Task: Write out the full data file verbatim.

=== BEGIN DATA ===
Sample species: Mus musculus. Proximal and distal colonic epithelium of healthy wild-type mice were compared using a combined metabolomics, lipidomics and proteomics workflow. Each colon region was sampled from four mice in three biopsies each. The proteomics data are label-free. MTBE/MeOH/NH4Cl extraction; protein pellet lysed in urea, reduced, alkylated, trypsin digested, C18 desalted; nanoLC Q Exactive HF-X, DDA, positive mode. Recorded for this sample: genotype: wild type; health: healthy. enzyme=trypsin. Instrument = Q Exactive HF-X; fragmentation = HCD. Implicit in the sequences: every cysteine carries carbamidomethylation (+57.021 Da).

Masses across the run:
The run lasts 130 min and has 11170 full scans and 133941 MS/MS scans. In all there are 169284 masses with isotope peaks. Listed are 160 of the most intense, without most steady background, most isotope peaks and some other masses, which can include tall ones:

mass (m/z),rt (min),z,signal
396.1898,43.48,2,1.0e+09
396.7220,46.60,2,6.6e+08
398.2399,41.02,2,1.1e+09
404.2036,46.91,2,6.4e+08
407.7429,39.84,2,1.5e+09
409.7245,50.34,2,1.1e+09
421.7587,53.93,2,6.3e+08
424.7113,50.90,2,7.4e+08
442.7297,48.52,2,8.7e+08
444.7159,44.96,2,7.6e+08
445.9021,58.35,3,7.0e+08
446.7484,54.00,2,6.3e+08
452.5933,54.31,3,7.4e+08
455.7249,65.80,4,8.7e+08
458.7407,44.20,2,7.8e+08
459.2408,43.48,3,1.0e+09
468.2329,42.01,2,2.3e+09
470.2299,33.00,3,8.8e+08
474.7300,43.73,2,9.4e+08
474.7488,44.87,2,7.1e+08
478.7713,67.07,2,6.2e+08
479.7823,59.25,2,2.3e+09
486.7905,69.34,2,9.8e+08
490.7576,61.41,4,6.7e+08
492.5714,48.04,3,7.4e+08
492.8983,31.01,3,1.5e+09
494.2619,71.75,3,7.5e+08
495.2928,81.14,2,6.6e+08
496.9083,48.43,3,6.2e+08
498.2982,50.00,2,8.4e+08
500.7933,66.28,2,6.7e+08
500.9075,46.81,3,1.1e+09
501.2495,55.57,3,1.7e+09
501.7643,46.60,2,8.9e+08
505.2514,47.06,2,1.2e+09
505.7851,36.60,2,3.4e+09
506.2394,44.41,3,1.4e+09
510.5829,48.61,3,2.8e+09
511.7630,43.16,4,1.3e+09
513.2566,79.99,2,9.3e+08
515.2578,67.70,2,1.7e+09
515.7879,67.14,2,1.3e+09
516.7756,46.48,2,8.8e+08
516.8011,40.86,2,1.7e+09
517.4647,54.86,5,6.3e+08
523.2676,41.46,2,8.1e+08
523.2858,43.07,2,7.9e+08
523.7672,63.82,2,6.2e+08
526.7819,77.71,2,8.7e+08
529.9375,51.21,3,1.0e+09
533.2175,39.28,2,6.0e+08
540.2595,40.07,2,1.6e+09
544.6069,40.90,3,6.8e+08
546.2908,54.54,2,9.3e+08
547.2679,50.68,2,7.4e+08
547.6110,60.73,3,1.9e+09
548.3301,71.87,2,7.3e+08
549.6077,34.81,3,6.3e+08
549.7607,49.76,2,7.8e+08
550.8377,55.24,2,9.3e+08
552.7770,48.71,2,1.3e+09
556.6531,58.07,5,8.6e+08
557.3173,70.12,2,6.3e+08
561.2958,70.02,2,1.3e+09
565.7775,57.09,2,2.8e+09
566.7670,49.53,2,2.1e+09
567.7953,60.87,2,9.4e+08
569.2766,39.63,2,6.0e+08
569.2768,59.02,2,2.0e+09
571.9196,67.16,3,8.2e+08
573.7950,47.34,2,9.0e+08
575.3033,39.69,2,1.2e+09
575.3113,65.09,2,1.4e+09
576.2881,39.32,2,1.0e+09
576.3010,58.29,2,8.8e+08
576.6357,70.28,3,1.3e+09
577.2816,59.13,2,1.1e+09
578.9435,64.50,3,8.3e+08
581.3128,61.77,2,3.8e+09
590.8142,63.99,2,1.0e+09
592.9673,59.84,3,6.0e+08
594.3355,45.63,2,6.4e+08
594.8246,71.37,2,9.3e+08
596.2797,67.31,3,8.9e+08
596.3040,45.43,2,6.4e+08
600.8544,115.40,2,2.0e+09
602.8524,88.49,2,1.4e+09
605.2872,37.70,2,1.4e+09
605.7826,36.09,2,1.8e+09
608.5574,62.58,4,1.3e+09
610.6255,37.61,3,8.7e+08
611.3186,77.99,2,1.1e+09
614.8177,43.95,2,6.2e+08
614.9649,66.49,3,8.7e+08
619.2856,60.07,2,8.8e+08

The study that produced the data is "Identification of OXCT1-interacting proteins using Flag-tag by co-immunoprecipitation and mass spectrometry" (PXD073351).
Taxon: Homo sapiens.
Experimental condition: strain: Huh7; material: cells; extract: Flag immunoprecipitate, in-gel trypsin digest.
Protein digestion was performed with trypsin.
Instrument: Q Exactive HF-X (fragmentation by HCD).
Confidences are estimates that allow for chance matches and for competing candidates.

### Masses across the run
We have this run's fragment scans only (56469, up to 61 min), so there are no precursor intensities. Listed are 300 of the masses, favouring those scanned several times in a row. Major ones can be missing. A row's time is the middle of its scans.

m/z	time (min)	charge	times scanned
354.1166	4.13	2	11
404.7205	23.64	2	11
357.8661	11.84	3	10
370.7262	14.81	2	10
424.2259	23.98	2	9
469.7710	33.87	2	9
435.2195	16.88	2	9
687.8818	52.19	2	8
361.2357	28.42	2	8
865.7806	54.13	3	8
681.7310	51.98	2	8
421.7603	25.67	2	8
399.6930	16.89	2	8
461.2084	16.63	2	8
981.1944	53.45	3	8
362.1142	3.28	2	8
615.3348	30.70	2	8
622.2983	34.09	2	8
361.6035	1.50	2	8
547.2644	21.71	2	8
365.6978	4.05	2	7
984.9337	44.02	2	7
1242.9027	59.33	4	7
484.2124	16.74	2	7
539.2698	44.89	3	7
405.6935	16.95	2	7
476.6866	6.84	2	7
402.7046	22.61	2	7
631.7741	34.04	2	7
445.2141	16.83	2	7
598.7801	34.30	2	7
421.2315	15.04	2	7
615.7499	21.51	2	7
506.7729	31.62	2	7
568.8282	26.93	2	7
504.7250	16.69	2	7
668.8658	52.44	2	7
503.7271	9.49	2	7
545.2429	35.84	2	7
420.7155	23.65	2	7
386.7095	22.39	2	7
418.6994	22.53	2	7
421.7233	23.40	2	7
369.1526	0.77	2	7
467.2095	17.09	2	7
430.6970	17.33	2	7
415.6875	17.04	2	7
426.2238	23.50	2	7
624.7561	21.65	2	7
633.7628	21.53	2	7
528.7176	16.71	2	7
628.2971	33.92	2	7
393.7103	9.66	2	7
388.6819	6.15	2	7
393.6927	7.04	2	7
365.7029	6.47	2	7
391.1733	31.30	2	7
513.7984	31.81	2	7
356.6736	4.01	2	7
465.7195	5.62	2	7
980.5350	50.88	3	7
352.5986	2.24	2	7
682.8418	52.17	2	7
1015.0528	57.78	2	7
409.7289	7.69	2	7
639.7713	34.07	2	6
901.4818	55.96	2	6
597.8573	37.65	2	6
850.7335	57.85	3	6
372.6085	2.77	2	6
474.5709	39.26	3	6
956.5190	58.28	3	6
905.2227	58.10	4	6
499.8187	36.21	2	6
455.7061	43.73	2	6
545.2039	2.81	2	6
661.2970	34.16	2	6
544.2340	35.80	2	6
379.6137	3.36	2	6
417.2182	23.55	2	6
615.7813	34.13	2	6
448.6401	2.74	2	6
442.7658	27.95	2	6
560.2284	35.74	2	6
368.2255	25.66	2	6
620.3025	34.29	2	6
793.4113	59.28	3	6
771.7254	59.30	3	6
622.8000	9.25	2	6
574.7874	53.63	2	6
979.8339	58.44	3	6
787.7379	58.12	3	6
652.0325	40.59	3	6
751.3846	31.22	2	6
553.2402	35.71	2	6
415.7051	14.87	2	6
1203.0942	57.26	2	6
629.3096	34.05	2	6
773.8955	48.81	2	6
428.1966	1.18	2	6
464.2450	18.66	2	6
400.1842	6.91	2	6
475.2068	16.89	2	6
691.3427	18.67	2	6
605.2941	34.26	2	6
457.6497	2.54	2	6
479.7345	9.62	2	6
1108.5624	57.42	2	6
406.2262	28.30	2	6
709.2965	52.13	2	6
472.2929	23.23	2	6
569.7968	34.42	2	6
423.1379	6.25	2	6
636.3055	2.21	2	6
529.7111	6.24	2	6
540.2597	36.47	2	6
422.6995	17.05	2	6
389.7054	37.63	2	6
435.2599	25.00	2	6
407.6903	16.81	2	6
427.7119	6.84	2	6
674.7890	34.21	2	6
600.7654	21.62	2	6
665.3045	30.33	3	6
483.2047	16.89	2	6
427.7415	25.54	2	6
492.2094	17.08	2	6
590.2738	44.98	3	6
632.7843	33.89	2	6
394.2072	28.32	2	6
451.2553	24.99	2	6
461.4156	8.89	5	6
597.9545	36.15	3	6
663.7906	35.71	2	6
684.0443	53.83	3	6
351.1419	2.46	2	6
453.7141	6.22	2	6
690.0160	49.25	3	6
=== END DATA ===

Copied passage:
Sample species: Mus musculus. Proximal and distal colonic epithelium of healthy wild-type mice were compared using a combined metabolomics, lipidomics and proteomics workflow. Each colon region was sampled from four mice in three biopsies each. The proteomics data are label-free. MTBE/MeOH/NH4Cl extraction; protein pellet lysed in urea, reduced, alkylated, trypsin digested, C18 desalted; nanoLC Q Exactive HF-X, DDA, positive mode. Recorded for this sample: genotype: wild type; health: healthy. enzyme=trypsin. Instrument = Q Exactive HF-X; fragmentation = HCD. Implicit in the sequences: every cysteine carries carbamidomethylation (+57.021 Da).

Masses across the run:
The run lasts 130 min and has 11170 full scans and 133941 MS/MS scans. In all there are 169284 masses with isotope peaks. Listed are 160 of the most intense, without most steady background, most isotope peaks and some other masses, which can include tall ones:

mass (m/z),rt (min),z,signal
396.1898,43.48,2,1.0e+09
396.7220,46.60,2,6.6e+08
398.2399,41.02,2,1.1e+09
404.2036,46.91,2,6.4e+08
407.7429,39.84,2,1.5e+09
409.7245,50.34,2,1.1e+09
421.7587,53.93,2,6.3e+08
424.7113,50.90,2,7.4e+08
442.7297,48.52,2,8.7e+08
444.7159,44.96,2,7.6e+08
445.9021,58.35,3,7.0e+08
446.7484,54.00,2,6.3e+08
452.5933,54.31,3,7.4e+08
455.7249,65.80,4,8.7e+08
458.7407,44.20,2,7.8e+08
459.2408,43.48,3,1.0e+09
468.2329,42.01,2,2.3e+09
470.2299,33.00,3,8.8e+08
474.7300,43.73,2,9.4e+08
474.7488,44.87,2,7.1e+08
478.7713,67.07,2,6.2e+08
479.7823,59.25,2,2.3e+09
486.7905,69.34,2,9.8e+08
490.7576,61.41,4,6.7e+08
492.5714,48.04,3,7.4e+08
492.8983,31.01,3,1.5e+09
494.2619,71.75,3,7.5e+08
495.2928,81.14,2,6.6e+08
496.9083,48.43,3,6.2e+08
498.2982,50.00,2,8.4e+08
500.7933,66.28,2,6.7e+08
500.9075,46.81,3,1.1e+09
501.2495,55.57,3,1.7e+09
501.7643,46.60,2,8.9e+08
505.2514,47.06,2,1.2e+09
505.7851,36.60,2,3.4e+09
506.2394,44.41,3,1.4e+09
510.5829,48.61,3,2.8e+09
511.7630,43.16,4,1.3e+09
513.2566,79.99,2,9.3e+08
515.2578,67.70,2,1.7e+09
515.7879,67.14,2,1.3e+09
516.7756,46.48,2,8.8e+08
516.8011,40.86,2,1.7e+09
517.4647,54.86,5,6.3e+08
523.2676,41.46,2,8.1e+08
523.2858,43.07,2,7.9e+08
523.7672,63.82,2,6.2e+08
526.7819,77.71,2,8.7e+08
529.9375,51.21,3,1.0e+09
533.2175,39.28,2,6.0e+08
540.2595,40.07,2,1.6e+09
544.6069,40.90,3,6.8e+08
546.2908,54.54,2,9.3e+08
547.2679,50.68,2,7.4e+08
547.6110,60.73,3,1.9e+09
548.3301,71.87,2,7.3e+08
549.6077,34.81,3,6.3e+08
549.7607,49.76,2,7.8e+08
550.8377,55.24,2,9.3e+08
552.7770,48.71,2,1.3e+09
556.6531,58.07,5,8.6e+08
557.3173,70.12,2,6.3e+08
561.2958,70.02,2,1.3e+09
565.7775,57.09,2,2.8e+09
566.7670,49.53,2,2.1e+09
567.7953,60.87,2,9.4e+08
569.2766,39.63,2,6.0e+08
569.2768,59.02,2,2.0e+09
571.9196,67.16,3,8.2e+08
573.7950,47.34,2,9.0e+08
575.3033,39.69,2,1.2e+09
575.3113,65.09,2,1.4e+09
576.2881,39.32,2,1.0e+09
576.3010,58.29,2,8.8e+08
576.6357,70.28,3,1.3e+09
577.2816,59.13,2,1.1e+09
578.9435,64.50,3,8.3e+08
581.3128,61.77,2,3.8e+09
590.8142,63.99,2,1.0e+09
592.9673,59.84,3,6.0e+08
594.3355,45.63,2,6.4e+08
594.8246,71.37,2,9.3e+08
596.2797,67.31,3,8.9e+08
596.3040,45.43,2,6.4e+08
600.8544,115.40,2,2.0e+09
602.8524,88.49,2,1.4e+09
605.2872,37.70,2,1.4e+09
605.7826,36.09,2,1.8e+09
608.5574,62.58,4,1.3e+09
610.6255,37.61,3,8.7e+08
611.3186,77.99,2,1.1e+09
614.8177,43.95,2,6.2e+08
614.9649,66.49,3,8.7e+08
619.2856,60.07,2,8.8e+08

The study that produced the data is "Identification of OXCT1-interacting proteins using Flag-tag by co-immunoprecipitation and mass spectrometry" (PXD073351).
Taxon: Homo sapiens.
Experimental condition: strain: Huh7; material: cells; extract: Flag immunoprecipitate, in-gel trypsin digest.
Protein digestion was performed with trypsin.
Instrument: Q Exactive HF-X (fragmentation by HCD).
Confidences are estimates that allow for chance matches and for competing candidates.

### Masses across the run
We have this run's fragment scans only (56469, up to 61 min), so there are no precursor intensities. Listed are 300 of the masses, favouring those scanned several times in a row. Major ones can be missing. A row's time is the middle of its scans.

m/z	time (min)	charge	times scanned
354.1166	4.13	2	11
404.7205	23.64	2	11
357.8661	11.84	3	10
370.7262	14.81	2	10
424.2259	23.98	2	9
469.7710	33.87	2	9
435.2195	16.88	2	9
687.8818	52.19	2	8
361.2357	28.42	2	8
865.7806	54.13	3	8
681.7310	51.98	2	8
421.7603	25.67	2	8
399.6930	16.89	2	8
461.2084	16.63	2	8
981.1944	53.45	3	8
362.1142	3.28	2	8
615.3348	30.70	2	8
622.2983	34.09	2	8
361.6035	1.50	2	8
547.2644	21.71	2	8
365.6978	4.05	2	7
984.9337	44.02	2	7
1242.9027	59.33	4	7
484.2124	16.74	2	7
539.2698	44.89	3	7
405.6935	16.95	2	7
476.6866	6.84	2	7
402.7046	22.61	2	7
631.7741	34.04	2	7
445.2141	16.83	2	7
598.7801	34.30	2	7
421.2315	15.04	2	7
615.7499	21.51	2	7
506.7729	31.62	2	7
568.8282	26.93	2	7
504.7250	16.69	2	7
668.8658	52.44	2	7
503.7271	9.49	2	7
545.2429	35.84	2	7
420.7155	23.65	2	7
386.7095	22.39	2	7
418.6994	22.53	2	7
421.7233	23.40	2	7
369.1526	0.77	2	7
467.2095	17.09	2	7
430.6970	17.33	2	7
415.6875	17.04	2	7
426.2238	23.50	2	7
624.7561	21.65	2	7
633.7628	21.53	2	7
528.7176	16.71	2	7
628.2971	33.92	2	7
393.7103	9.66	2	7
388.6819	6.15	2	7
393.6927	7.04	2	7
365.7029	6.47	2	7
391.1733	31.30	2	7
513.7984	31.81	2	7
356.6736	4.01	2	7
465.7195	5.62	2	7
980.5350	50.88	3	7
352.5986	2.24	2	7
682.8418	52.17	2	7
1015.0528	57.78	2	7
409.7289	7.69	2	7
639.7713	34.07	2	6
901.4818	55.96	2	6
597.8573	37.65	2	6
850.7335	57.85	3	6
372.6085	2.77	2	6
474.5709	39.26	3	6
956.5190	58.28	3	6
905.2227	58.10	4	6
499.8187	36.21	2	6
455.7061	43.73	2	6
545.2039	2.81	2	6
661.2970	34.16	2	6
544.2340	35.80	2	6
379.6137	3.36	2	6
417.2182	23.55	2	6
615.7813	34.13	2	6
448.6401	2.74	2	6
442.7658	27.95	2	6
560.2284	35.74	2	6
368.2255	25.66	2	6
620.3025	34.29	2	6
793.4113	59.28	3	6
771.7254	59.30	3	6
622.8000	9.25	2	6
574.7874	53.63	2	6
979.8339	58.44	3	6
787.7379	58.12	3	6
652.0325	40.59	3	6
751.3846	31.22	2	6
553.2402	35.71	2	6
415.7051	14.87	2	6
1203.0942	57.26	2	6
629.3096	34.05	2	6
773.8955	48.81	2	6
428.1966	1.18	2	6
464.2450	18.66	2	6
400.1842	6.91	2	6
475.2068	16.89	2	6
691.3427	18.67	2	6
605.2941	34.26	2	6
457.6497	2.54	2	6
479.7345	9.62	2	6
1108.5624	57.42	2	6
406.2262	28.30	2	6
709.2965	52.13	2	6
472.2929	23.23	2	6
569.7968	34.42	2	6
423.1379	6.25	2	6
636.3055	2.21	2	6
529.7111	6.24	2	6
540.2597	36.47	2	6
422.6995	17.05	2	6
389.7054	37.63	2	6
435.2599	25.00	2	6
407.6903	16.81	2	6
427.7119	6.84	2	6
674.7890	34.21	2	6
600.7654	21.62	2	6
665.3045	30.33	3	6
483.2047	16.89	2	6
427.7415	25.54	2	6
492.2094	17.08	2	6
590.2738	44.98	3	6
632.7843	33.89	2	6
394.2072	28.32	2	6
451.2553	24.99	2	6
461.4156	8.89	5	6
597.9545	36.15	3	6
663.7906	35.71	2	6
684.0443	53.83	3	6
351.1419	2.46	2	6
453.7141	6.22	2	6
690.0160	49.25	3	6